I had heard it from the master's voice: reviewers are bitter, resentful people. I had a question for Amis, a frail man you could ruffle with a whisper. But as I raised my hand, he became massive. I felt words choking me. Almost voiceless, I croaked: "Do you think a damning review is worse than no review?" He looked at me as if I was talking in tongues. He didn't understand the question, of course. Why would someone not review him? He was famous. And without making a sound, he spoke fresh truth: it was the famous who were trying to harm me. Breathing my air, stealing my light.

The review pages, I realise, are not designed to help people buy good novels rather than bad novels. Bad novels by the famous are better copy, and of course the nation needs to know which novel-by-numbers to buy next.

My hero and I sit quietly atop the stacks of my remaindered and unsullied genius, watching the disease travelling up the food chain as well as down. The reviewers are picking off Amis and Barnes, and we can count on the fingers of one digit the plaudits for their successors. Tension is building; they are readying themselves for Geri Halliwell's searing insight into being 30 and fat, wondering whether that will knock spots off Melinda Messenger's postmodernist deconstruction of her implant hell.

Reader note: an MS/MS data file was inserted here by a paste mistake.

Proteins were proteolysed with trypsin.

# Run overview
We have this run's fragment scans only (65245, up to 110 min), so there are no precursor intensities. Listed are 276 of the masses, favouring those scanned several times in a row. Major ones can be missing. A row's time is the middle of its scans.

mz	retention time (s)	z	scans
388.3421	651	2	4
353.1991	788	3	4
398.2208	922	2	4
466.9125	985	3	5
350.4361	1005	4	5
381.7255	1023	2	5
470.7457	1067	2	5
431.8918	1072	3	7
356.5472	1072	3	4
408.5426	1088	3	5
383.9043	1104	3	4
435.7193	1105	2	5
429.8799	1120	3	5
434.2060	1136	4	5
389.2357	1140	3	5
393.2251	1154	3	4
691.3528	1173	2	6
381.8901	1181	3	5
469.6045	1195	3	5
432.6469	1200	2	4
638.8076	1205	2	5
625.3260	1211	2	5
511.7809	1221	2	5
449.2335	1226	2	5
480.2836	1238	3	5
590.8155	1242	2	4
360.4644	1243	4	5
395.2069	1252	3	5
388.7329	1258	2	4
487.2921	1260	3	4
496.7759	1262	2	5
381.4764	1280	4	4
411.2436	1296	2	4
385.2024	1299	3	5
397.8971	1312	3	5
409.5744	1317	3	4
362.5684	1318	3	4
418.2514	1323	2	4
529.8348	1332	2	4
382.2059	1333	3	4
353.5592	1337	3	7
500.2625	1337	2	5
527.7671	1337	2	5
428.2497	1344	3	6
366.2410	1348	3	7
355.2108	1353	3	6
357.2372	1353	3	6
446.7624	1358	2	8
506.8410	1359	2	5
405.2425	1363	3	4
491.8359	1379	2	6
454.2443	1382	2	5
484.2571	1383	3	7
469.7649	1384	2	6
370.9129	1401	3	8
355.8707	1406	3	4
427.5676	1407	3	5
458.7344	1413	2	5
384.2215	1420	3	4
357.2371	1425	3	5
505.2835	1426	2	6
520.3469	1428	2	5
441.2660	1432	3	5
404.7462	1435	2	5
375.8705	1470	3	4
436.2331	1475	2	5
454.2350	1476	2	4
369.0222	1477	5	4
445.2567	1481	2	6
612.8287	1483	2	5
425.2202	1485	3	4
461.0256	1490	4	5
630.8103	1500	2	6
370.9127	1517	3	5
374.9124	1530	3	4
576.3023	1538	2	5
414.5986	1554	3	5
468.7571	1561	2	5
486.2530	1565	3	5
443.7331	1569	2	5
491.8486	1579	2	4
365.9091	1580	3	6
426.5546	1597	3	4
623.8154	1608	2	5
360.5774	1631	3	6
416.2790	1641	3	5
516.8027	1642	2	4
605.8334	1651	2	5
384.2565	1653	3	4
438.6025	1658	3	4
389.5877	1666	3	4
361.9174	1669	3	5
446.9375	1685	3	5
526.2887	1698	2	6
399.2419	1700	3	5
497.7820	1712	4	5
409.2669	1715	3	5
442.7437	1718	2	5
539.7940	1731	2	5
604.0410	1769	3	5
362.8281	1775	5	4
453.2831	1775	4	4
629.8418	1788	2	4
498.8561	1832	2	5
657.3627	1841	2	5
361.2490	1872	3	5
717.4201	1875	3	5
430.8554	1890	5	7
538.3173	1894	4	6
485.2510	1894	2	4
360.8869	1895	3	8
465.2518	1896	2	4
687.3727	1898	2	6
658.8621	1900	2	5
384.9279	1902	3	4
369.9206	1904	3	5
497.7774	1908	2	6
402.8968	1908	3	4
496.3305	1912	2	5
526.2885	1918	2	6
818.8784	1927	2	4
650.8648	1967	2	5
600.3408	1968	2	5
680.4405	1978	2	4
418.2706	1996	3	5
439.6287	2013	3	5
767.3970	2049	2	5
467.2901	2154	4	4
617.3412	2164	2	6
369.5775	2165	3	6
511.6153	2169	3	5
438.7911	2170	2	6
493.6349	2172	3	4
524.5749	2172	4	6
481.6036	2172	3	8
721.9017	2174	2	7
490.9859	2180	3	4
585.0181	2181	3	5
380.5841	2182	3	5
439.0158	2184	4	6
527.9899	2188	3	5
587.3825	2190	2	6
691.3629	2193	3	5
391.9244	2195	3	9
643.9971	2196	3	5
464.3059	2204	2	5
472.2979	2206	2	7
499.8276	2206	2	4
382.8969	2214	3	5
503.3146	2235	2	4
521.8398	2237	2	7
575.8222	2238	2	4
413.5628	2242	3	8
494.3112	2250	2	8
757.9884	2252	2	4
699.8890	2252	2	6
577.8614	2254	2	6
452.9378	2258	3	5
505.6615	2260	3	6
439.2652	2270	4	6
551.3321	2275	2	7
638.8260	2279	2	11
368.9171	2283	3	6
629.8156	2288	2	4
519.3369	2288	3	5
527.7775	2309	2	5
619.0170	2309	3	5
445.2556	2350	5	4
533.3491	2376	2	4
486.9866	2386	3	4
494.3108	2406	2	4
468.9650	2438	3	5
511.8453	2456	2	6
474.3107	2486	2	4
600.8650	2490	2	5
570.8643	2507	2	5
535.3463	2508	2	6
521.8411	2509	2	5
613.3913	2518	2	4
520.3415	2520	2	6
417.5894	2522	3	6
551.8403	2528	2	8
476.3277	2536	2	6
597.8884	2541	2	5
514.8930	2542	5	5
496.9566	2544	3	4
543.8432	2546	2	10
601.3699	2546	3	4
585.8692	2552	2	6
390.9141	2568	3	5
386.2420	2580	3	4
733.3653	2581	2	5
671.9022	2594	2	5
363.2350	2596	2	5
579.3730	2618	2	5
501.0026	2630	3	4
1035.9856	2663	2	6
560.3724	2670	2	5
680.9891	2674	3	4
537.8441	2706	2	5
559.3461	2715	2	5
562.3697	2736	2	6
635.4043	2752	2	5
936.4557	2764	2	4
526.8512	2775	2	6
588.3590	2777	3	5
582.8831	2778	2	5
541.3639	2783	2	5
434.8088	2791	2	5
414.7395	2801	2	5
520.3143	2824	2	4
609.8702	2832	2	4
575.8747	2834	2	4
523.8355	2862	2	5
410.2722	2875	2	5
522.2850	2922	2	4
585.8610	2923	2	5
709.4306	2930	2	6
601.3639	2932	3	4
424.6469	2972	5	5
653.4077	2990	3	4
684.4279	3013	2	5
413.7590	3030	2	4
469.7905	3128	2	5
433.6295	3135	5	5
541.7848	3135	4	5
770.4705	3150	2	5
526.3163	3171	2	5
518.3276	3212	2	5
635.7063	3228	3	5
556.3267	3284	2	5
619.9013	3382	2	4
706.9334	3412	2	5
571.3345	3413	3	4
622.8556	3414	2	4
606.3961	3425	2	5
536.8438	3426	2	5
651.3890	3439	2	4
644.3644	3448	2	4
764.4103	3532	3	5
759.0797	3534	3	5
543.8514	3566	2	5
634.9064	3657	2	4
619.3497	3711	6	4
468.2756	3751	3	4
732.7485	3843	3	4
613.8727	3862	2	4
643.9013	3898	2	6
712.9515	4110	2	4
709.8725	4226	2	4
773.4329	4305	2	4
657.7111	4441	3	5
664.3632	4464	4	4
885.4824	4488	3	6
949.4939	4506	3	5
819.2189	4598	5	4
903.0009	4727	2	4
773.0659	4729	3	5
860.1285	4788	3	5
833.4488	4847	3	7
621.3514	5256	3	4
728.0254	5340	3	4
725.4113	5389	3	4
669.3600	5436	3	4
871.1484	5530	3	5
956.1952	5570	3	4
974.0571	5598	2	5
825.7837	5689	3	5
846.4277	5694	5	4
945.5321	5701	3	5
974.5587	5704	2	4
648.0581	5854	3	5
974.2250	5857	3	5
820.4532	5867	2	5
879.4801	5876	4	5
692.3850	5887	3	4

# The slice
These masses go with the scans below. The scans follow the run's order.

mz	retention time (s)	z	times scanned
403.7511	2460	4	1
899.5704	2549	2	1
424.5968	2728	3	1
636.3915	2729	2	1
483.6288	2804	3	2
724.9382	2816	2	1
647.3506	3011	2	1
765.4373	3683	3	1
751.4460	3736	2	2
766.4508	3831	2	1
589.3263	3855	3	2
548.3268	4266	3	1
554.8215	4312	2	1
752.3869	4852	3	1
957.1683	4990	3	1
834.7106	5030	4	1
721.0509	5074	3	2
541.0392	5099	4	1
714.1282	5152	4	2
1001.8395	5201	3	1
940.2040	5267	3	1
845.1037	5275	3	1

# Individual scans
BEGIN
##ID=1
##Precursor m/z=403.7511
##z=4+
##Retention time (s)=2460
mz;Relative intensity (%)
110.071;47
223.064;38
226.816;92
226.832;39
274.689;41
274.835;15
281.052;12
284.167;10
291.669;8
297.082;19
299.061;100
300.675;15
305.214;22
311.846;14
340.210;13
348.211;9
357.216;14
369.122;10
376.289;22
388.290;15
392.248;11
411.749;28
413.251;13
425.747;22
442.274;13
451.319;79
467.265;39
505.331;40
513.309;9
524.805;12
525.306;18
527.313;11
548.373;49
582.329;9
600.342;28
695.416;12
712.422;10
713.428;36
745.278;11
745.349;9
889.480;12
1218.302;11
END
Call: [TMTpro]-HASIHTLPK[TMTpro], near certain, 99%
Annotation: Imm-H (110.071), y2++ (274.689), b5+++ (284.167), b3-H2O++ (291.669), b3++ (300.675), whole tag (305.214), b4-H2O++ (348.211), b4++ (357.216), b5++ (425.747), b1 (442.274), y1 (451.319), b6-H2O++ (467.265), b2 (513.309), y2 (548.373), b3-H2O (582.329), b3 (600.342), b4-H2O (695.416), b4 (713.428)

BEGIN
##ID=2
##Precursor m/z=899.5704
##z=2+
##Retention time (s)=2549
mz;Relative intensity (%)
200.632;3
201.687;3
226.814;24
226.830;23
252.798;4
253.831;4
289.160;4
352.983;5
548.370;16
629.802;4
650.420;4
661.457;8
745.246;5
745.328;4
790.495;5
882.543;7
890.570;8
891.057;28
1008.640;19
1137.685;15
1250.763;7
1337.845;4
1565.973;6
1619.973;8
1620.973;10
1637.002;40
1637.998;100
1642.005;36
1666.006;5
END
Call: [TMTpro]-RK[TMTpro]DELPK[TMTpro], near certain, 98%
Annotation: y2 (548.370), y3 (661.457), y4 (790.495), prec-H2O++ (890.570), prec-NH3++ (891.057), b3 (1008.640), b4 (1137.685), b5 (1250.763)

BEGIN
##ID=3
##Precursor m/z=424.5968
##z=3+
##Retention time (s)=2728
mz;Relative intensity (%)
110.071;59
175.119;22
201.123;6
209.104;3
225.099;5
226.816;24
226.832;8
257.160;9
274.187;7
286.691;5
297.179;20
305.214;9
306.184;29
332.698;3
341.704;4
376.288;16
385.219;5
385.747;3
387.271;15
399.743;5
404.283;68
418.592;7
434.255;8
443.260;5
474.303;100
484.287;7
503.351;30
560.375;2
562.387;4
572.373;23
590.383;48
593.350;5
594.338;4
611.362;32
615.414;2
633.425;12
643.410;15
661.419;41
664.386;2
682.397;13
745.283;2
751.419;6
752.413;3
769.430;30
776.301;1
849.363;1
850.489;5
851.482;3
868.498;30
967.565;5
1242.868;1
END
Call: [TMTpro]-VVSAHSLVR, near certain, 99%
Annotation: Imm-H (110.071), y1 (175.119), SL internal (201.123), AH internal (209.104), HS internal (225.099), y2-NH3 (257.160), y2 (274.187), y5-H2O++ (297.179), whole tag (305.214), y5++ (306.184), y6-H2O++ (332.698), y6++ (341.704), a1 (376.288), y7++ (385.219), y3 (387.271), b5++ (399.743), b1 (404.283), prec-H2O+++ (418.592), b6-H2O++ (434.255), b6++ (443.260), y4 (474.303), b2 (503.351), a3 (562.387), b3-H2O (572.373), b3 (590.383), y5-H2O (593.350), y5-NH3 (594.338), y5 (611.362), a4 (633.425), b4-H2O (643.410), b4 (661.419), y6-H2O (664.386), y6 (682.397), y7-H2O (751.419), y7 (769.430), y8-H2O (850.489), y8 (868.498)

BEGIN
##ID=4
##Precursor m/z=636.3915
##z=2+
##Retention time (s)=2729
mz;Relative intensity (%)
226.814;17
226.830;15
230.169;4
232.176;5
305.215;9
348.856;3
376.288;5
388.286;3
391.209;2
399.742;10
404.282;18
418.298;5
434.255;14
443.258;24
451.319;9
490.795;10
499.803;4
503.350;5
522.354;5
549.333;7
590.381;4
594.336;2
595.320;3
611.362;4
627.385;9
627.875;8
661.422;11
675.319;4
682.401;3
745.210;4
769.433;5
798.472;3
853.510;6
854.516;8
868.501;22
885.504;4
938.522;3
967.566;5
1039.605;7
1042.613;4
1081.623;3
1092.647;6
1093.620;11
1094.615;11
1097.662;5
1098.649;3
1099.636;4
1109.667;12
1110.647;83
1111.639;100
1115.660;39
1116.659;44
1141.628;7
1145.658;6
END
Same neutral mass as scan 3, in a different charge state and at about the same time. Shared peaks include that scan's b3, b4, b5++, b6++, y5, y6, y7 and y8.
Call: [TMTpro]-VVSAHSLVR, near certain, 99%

There is a whirlpool of spin below us, in which are vested the interests of newspapers and agents and publishers. From up here, I can get wise, watch the search for the safest and lowest, the dumbest and blondest of all denominators. Watch editors, agents and publishers feeding ulcers as they risk missing the next great teenage navel-gazer.

The air is too thin up here in the clouds of my unsold pile. My hero nudges me, tries to bolster an old delusion. "If there are too many books being published," he asks, "why don't they just choose the good stuff?" I look him in the eye and shove him off my pile, don't even watch him go. For I must construct my cunning plan: the story of a young man interested in football, and a young woman interested in her appearance, but written (and this is the clever part) as if they live on a TV set. Not a book at all, really. But I shall write it anyway, even if no one has heard of me, because tomorrow I start on the reinvention of myself. A greater fiction. I was a heroin addict, don't you know. Honest.